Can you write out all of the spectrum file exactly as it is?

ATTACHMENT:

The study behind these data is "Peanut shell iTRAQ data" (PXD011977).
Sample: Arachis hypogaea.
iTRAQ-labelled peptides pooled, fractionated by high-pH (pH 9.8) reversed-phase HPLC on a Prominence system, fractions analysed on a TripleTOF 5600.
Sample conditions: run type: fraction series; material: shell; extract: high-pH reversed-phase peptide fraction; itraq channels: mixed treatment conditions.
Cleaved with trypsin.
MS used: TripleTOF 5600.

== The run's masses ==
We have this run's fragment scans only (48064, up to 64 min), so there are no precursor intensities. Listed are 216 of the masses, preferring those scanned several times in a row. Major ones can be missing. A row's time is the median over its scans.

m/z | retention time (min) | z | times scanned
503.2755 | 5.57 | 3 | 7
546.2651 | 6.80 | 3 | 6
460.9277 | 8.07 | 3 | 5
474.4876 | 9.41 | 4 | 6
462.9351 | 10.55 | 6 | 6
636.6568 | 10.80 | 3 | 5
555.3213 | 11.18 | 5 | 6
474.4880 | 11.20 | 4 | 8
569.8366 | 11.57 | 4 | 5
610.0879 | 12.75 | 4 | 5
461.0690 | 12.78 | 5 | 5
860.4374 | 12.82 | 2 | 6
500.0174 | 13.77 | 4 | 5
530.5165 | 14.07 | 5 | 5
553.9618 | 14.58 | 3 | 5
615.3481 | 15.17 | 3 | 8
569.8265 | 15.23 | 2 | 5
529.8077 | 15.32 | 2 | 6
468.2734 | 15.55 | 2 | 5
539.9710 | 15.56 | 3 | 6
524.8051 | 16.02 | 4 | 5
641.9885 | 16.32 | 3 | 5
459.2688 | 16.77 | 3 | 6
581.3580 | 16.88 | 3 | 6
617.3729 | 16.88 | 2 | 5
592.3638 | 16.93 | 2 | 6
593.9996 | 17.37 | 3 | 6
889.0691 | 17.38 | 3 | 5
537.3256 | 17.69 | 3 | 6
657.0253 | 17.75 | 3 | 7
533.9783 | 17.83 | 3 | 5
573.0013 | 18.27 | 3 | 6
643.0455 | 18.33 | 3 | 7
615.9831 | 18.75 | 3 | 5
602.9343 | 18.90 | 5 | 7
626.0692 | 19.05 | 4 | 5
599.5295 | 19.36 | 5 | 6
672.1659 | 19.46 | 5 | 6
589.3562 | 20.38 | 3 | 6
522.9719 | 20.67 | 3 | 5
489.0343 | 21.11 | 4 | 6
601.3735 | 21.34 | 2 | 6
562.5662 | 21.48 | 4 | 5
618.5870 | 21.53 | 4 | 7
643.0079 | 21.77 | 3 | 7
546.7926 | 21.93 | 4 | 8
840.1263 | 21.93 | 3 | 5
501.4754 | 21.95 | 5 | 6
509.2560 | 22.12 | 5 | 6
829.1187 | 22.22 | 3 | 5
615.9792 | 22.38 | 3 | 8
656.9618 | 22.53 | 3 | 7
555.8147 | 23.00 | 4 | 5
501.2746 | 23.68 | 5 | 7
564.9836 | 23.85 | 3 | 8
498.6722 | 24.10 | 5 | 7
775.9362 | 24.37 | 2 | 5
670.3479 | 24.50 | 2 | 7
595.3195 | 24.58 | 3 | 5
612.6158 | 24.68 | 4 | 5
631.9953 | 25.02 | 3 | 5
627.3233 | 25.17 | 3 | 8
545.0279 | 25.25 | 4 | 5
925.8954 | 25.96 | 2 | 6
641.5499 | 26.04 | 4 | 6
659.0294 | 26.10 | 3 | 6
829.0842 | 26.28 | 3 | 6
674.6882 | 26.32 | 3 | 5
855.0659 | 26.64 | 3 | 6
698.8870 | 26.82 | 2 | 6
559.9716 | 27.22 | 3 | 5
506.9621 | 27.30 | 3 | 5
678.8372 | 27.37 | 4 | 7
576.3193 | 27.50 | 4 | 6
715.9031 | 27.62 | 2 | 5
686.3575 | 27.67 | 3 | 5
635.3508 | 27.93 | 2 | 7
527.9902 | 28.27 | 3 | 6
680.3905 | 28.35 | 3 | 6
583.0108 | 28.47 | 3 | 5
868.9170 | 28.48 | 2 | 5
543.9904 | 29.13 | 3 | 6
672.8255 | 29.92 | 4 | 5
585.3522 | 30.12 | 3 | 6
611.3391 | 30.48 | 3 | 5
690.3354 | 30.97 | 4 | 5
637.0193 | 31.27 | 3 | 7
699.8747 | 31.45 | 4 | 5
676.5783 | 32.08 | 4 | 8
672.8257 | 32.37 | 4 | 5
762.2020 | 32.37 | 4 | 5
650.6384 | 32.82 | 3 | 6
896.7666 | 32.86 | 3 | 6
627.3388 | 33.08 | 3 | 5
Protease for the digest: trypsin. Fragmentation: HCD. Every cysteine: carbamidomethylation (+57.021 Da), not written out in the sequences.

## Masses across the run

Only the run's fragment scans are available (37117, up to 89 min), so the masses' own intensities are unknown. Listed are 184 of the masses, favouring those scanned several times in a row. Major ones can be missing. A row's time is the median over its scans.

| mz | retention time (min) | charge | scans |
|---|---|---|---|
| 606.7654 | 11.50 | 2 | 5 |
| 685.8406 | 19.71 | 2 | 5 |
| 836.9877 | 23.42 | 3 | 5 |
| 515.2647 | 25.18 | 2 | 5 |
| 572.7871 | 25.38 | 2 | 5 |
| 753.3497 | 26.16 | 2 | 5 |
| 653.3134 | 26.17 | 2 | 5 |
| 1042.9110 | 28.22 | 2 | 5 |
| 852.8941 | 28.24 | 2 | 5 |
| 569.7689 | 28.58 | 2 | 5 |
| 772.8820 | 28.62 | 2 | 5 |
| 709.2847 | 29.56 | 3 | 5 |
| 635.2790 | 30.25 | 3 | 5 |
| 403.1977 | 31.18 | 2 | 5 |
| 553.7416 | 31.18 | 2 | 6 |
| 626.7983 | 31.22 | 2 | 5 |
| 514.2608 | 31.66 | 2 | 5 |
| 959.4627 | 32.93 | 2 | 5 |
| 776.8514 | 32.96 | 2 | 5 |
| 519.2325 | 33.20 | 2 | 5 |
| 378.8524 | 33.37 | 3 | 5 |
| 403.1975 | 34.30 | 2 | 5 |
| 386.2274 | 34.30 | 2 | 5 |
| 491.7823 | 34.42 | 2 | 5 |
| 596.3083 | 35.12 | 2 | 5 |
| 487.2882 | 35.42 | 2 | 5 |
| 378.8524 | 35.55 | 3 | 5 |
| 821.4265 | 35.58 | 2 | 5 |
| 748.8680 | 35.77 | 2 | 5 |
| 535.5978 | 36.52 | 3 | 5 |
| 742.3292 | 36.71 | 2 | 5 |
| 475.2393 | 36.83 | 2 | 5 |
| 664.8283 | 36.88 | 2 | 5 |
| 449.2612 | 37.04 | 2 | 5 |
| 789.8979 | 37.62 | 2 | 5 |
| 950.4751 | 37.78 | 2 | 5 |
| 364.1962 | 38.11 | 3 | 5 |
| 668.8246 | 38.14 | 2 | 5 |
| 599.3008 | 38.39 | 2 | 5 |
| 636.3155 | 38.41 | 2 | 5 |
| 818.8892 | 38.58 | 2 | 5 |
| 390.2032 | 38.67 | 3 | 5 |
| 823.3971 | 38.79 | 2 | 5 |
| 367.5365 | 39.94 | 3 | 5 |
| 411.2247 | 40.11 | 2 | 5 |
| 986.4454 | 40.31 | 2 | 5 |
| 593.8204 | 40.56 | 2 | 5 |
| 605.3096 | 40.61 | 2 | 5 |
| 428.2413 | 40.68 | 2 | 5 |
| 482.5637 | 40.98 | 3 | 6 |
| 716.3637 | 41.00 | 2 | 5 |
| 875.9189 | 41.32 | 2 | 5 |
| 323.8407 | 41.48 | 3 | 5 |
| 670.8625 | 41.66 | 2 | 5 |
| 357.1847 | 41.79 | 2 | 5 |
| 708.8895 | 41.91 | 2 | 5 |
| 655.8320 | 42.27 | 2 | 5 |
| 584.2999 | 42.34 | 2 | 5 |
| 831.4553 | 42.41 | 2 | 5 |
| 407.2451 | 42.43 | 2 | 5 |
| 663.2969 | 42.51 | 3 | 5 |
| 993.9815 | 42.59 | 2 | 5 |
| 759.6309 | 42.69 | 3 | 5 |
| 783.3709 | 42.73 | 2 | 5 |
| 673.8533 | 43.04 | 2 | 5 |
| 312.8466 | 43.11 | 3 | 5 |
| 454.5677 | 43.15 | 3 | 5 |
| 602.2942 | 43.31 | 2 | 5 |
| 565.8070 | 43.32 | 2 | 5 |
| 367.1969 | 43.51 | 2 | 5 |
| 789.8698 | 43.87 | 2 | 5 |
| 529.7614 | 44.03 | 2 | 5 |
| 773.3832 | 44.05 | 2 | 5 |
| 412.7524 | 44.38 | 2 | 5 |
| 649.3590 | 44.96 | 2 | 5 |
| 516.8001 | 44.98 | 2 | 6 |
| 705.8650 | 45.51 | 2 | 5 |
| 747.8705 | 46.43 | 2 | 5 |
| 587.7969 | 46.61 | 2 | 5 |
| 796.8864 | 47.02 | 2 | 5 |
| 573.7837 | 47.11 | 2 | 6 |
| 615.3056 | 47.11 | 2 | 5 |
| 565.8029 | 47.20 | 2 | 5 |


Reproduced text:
The study behind these data is "Peanut shell iTRAQ data" (PXD011977).
Sample: Arachis hypogaea.
iTRAQ-labelled peptides pooled, fractionated by high-pH (pH 9.8) reversed-phase HPLC on a Prominence system, fractions analysed on a TripleTOF 5600.
Sample conditions: run type: fraction series; material: shell; extract: high-pH reversed-phase peptide fraction; itraq channels: mixed treatment conditions.
Cleaved with trypsin.
MS used: TripleTOF 5600.

== The run's masses ==
We have this run's fragment scans only (48064, up to 64 min), so there are no precursor intensities. Listed are 216 of the masses, preferring those scanned several times in a row. Major ones can be missing. A row's time is the median over its scans.

m/z | retention time (min) | z | times scanned
503.2755 | 5.57 | 3 | 7
546.2651 | 6.80 | 3 | 6
460.9277 | 8.07 | 3 | 5
474.4876 | 9.41 | 4 | 6
462.9351 | 10.55 | 6 | 6
636.6568 | 10.80 | 3 | 5
555.3213 | 11.18 | 5 | 6
474.4880 | 11.20 | 4 | 8
569.8366 | 11.57 | 4 | 5
610.0879 | 12.75 | 4 | 5
461.0690 | 12.78 | 5 | 5
860.4374 | 12.82 | 2 | 6
500.0174 | 13.77 | 4 | 5
530.5165 | 14.07 | 5 | 5
553.9618 | 14.58 | 3 | 5
615.3481 | 15.17 | 3 | 8
569.8265 | 15.23 | 2 | 5
529.8077 | 15.32 | 2 | 6
468.2734 | 15.55 | 2 | 5
539.9710 | 15.56 | 3 | 6
524.8051 | 16.02 | 4 | 5
641.9885 | 16.32 | 3 | 5
459.2688 | 16.77 | 3 | 6
581.3580 | 16.88 | 3 | 6
617.3729 | 16.88 | 2 | 5
592.3638 | 16.93 | 2 | 6
593.9996 | 17.37 | 3 | 6
889.0691 | 17.38 | 3 | 5
537.3256 | 17.69 | 3 | 6
657.0253 | 17.75 | 3 | 7
533.9783 | 17.83 | 3 | 5
573.0013 | 18.27 | 3 | 6
643.0455 | 18.33 | 3 | 7
615.9831 | 18.75 | 3 | 5
602.9343 | 18.90 | 5 | 7
626.0692 | 19.05 | 4 | 5
599.5295 | 19.36 | 5 | 6
672.1659 | 19.46 | 5 | 6
589.3562 | 20.38 | 3 | 6
522.9719 | 20.67 | 3 | 5
489.0343 | 21.11 | 4 | 6
601.3735 | 21.34 | 2 | 6
562.5662 | 21.48 | 4 | 5
618.5870 | 21.53 | 4 | 7
643.0079 | 21.77 | 3 | 7
546.7926 | 21.93 | 4 | 8
840.1263 | 21.93 | 3 | 5
501.4754 | 21.95 | 5 | 6
509.2560 | 22.12 | 5 | 6
829.1187 | 22.22 | 3 | 5
615.9792 | 22.38 | 3 | 8
656.9618 | 22.53 | 3 | 7
555.8147 | 23.00 | 4 | 5
501.2746 | 23.68 | 5 | 7
564.9836 | 23.85 | 3 | 8
498.6722 | 24.10 | 5 | 7
775.9362 | 24.37 | 2 | 5
670.3479 | 24.50 | 2 | 7
595.3195 | 24.58 | 3 | 5
612.6158 | 24.68 | 4 | 5
631.9953 | 25.02 | 3 | 5
627.3233 | 25.17 | 3 | 8
545.0279 | 25.25 | 4 | 5
925.8954 | 25.96 | 2 | 6
641.5499 | 26.04 | 4 | 6
659.0294 | 26.10 | 3 | 6
829.0842 | 26.28 | 3 | 6
674.6882 | 26.32 | 3 | 5
855.0659 | 26.64 | 3 | 6
698.8870 | 26.82 | 2 | 6
559.9716 | 27.22 | 3 | 5
506.9621 | 27.30 | 3 | 5
678.8372 | 27.37 | 4 | 7
576.3193 | 27.50 | 4 | 6
715.9031 | 27.62 | 2 | 5
686.3575 | 27.67 | 3 | 5
635.3508 | 27.93 | 2 | 7
527.9902 | 28.27 | 3 | 6
680.3905 | 28.35 | 3 | 6
583.0108 | 28.47 | 3 | 5
868.9170 | 28.48 | 2 | 5
543.9904 | 29.13 | 3 | 6
672.8255 | 29.92 | 4 | 5
585.3522 | 30.12 | 3 | 6
611.3391 | 30.48 | 3 | 5
690.3354 | 30.97 | 4 | 5
637.0193 | 31.27 | 3 | 7
699.8747 | 31.45 | 4 | 5
676.5783 | 32.08 | 4 | 8
672.8257 | 32.37 | 4 | 5
762.2020 | 32.37 | 4 | 5
650.6384 | 32.82 | 3 | 6
896.7666 | 32.86 | 3 | 6
627.3388 | 33.08 | 3 | 5
Protease for the digest: trypsin. Fragmentation: HCD. Every cysteine: carbamidomethylation (+57.021 Da), not written out in the sequences.

## Masses across the run

Only the run's fragment scans are available (37117, up to 89 min), so the masses' own intensities are unknown. Listed are 184 of the masses, favouring those scanned several times in a row. Major ones can be missing. A row's time is the median over its scans.

| mz | retention time (min) | charge | scans |
|---|---|---|---|
| 606.7654 | 11.50 | 2 | 5 |
| 685.8406 | 19.71 | 2 | 5 |
| 836.9877 | 23.42 | 3 | 5 |
| 515.2647 | 25.18 | 2 | 5 |
| 572.7871 | 25.38 | 2 | 5 |
| 753.3497 | 26.16 | 2 | 5 |
| 653.3134 | 26.17 | 2 | 5 |
| 1042.9110 | 28.22 | 2 | 5 |
| 852.8941 | 28.24 | 2 | 5 |
| 569.7689 | 28.58 | 2 | 5 |
| 772.8820 | 28.62 | 2 | 5 |
| 709.2847 | 29.56 | 3 | 5 |
| 635.2790 | 30.25 | 3 | 5 |
| 403.1977 | 31.18 | 2 | 5 |
| 553.7416 | 31.18 | 2 | 6 |
| 626.7983 | 31.22 | 2 | 5 |
| 514.2608 | 31.66 | 2 | 5 |
| 959.4627 | 32.93 | 2 | 5 |
| 776.8514 | 32.96 | 2 | 5 |
| 519.2325 | 33.20 | 2 | 5 |
| 378.8524 | 33.37 | 3 | 5 |
| 403.1975 | 34.30 | 2 | 5 |
| 386.2274 | 34.30 | 2 | 5 |
| 491.7823 | 34.42 | 2 | 5 |
| 596.3083 | 35.12 | 2 | 5 |
| 487.2882 | 35.42 | 2 | 5 |
| 378.8524 | 35.55 | 3 | 5 |
| 821.4265 | 35.58 | 2 | 5 |
| 748.8680 | 35.77 | 2 | 5 |
| 535.5978 | 36.52 | 3 | 5 |
| 742.3292 | 36.71 | 2 | 5 |
| 475.2393 | 36.83 | 2 | 5 |
| 664.8283 | 36.88 | 2 | 5 |
| 449.2612 | 37.04 | 2 | 5 |
| 789.8979 | 37.62 | 2 | 5 |
| 950.4751 | 37.78 | 2 | 5 |
| 364.1962 | 38.11 | 3 | 5 |
| 668.8246 | 38.14 | 2 | 5 |
| 599.3008 | 38.39 | 2 | 5 |
| 636.3155 | 38.41 | 2 | 5 |
| 818.8892 | 38.58 | 2 | 5 |
| 390.2032 | 38.67 | 3 | 5 |
| 823.3971 | 38.79 | 2 | 5 |
| 367.5365 | 39.94 | 3 | 5 |
| 411.2247 | 40.11 | 2 | 5 |
| 986.4454 | 40.31 | 2 | 5 |
| 593.8204 | 40.56 | 2 | 5 |
| 605.3096 | 40.61 | 2 | 5 |
| 428.2413 | 40.68 | 2 | 5 |
| 482.5637 | 40.98 | 3 | 6 |
| 716.3637 | 41.00 | 2 | 5 |
| 875.9189 | 41.32 | 2 | 5 |
| 323.8407 | 41.48 | 3 | 5 |
| 670.8625 | 41.66 | 2 | 5 |
| 357.1847 | 41.79 | 2 | 5 |
| 708.8895 | 41.91 | 2 | 5 |
| 655.8320 | 42.27 | 2 | 5 |
| 584.2999 | 42.34 | 2 | 5 |
| 831.4553 | 42.41 | 2 | 5 |
| 407.2451 | 42.43 | 2 | 5 |
| 663.2969 | 42.51 | 3 | 5 |
| 993.9815 | 42.59 | 2 | 5 |
| 759.6309 | 42.69 | 3 | 5 |
| 783.3709 | 42.73 | 2 | 5 |
| 673.8533 | 43.04 | 2 | 5 |
| 312.8466 | 43.11 | 3 | 5 |
| 454.5677 | 43.15 | 3 | 5 |
| 602.2942 | 43.31 | 2 | 5 |
| 565.8070 | 43.32 | 2 | 5 |
| 367.1969 | 43.51 | 2 | 5 |
| 789.8698 | 43.87 | 2 | 5 |
| 529.7614 | 44.03 | 2 | 5 |
| 773.3832 | 44.05 | 2 | 5 |
| 412.7524 | 44.38 | 2 | 5 |
| 649.3590 | 44.96 | 2 | 5 |
| 516.8001 | 44.98 | 2 | 6 |
| 705.8650 | 45.51 | 2 | 5 |
| 747.8705 | 46.43 | 2 | 5 |
| 587.7969 | 46.61 | 2 | 5 |
| 796.8864 | 47.02 | 2 | 5 |
| 573.7837 | 47.11 | 2 | 6 |
| 615.3056 | 47.11 | 2 | 5 |
| 565.8029 | 47.20 | 2 | 5 |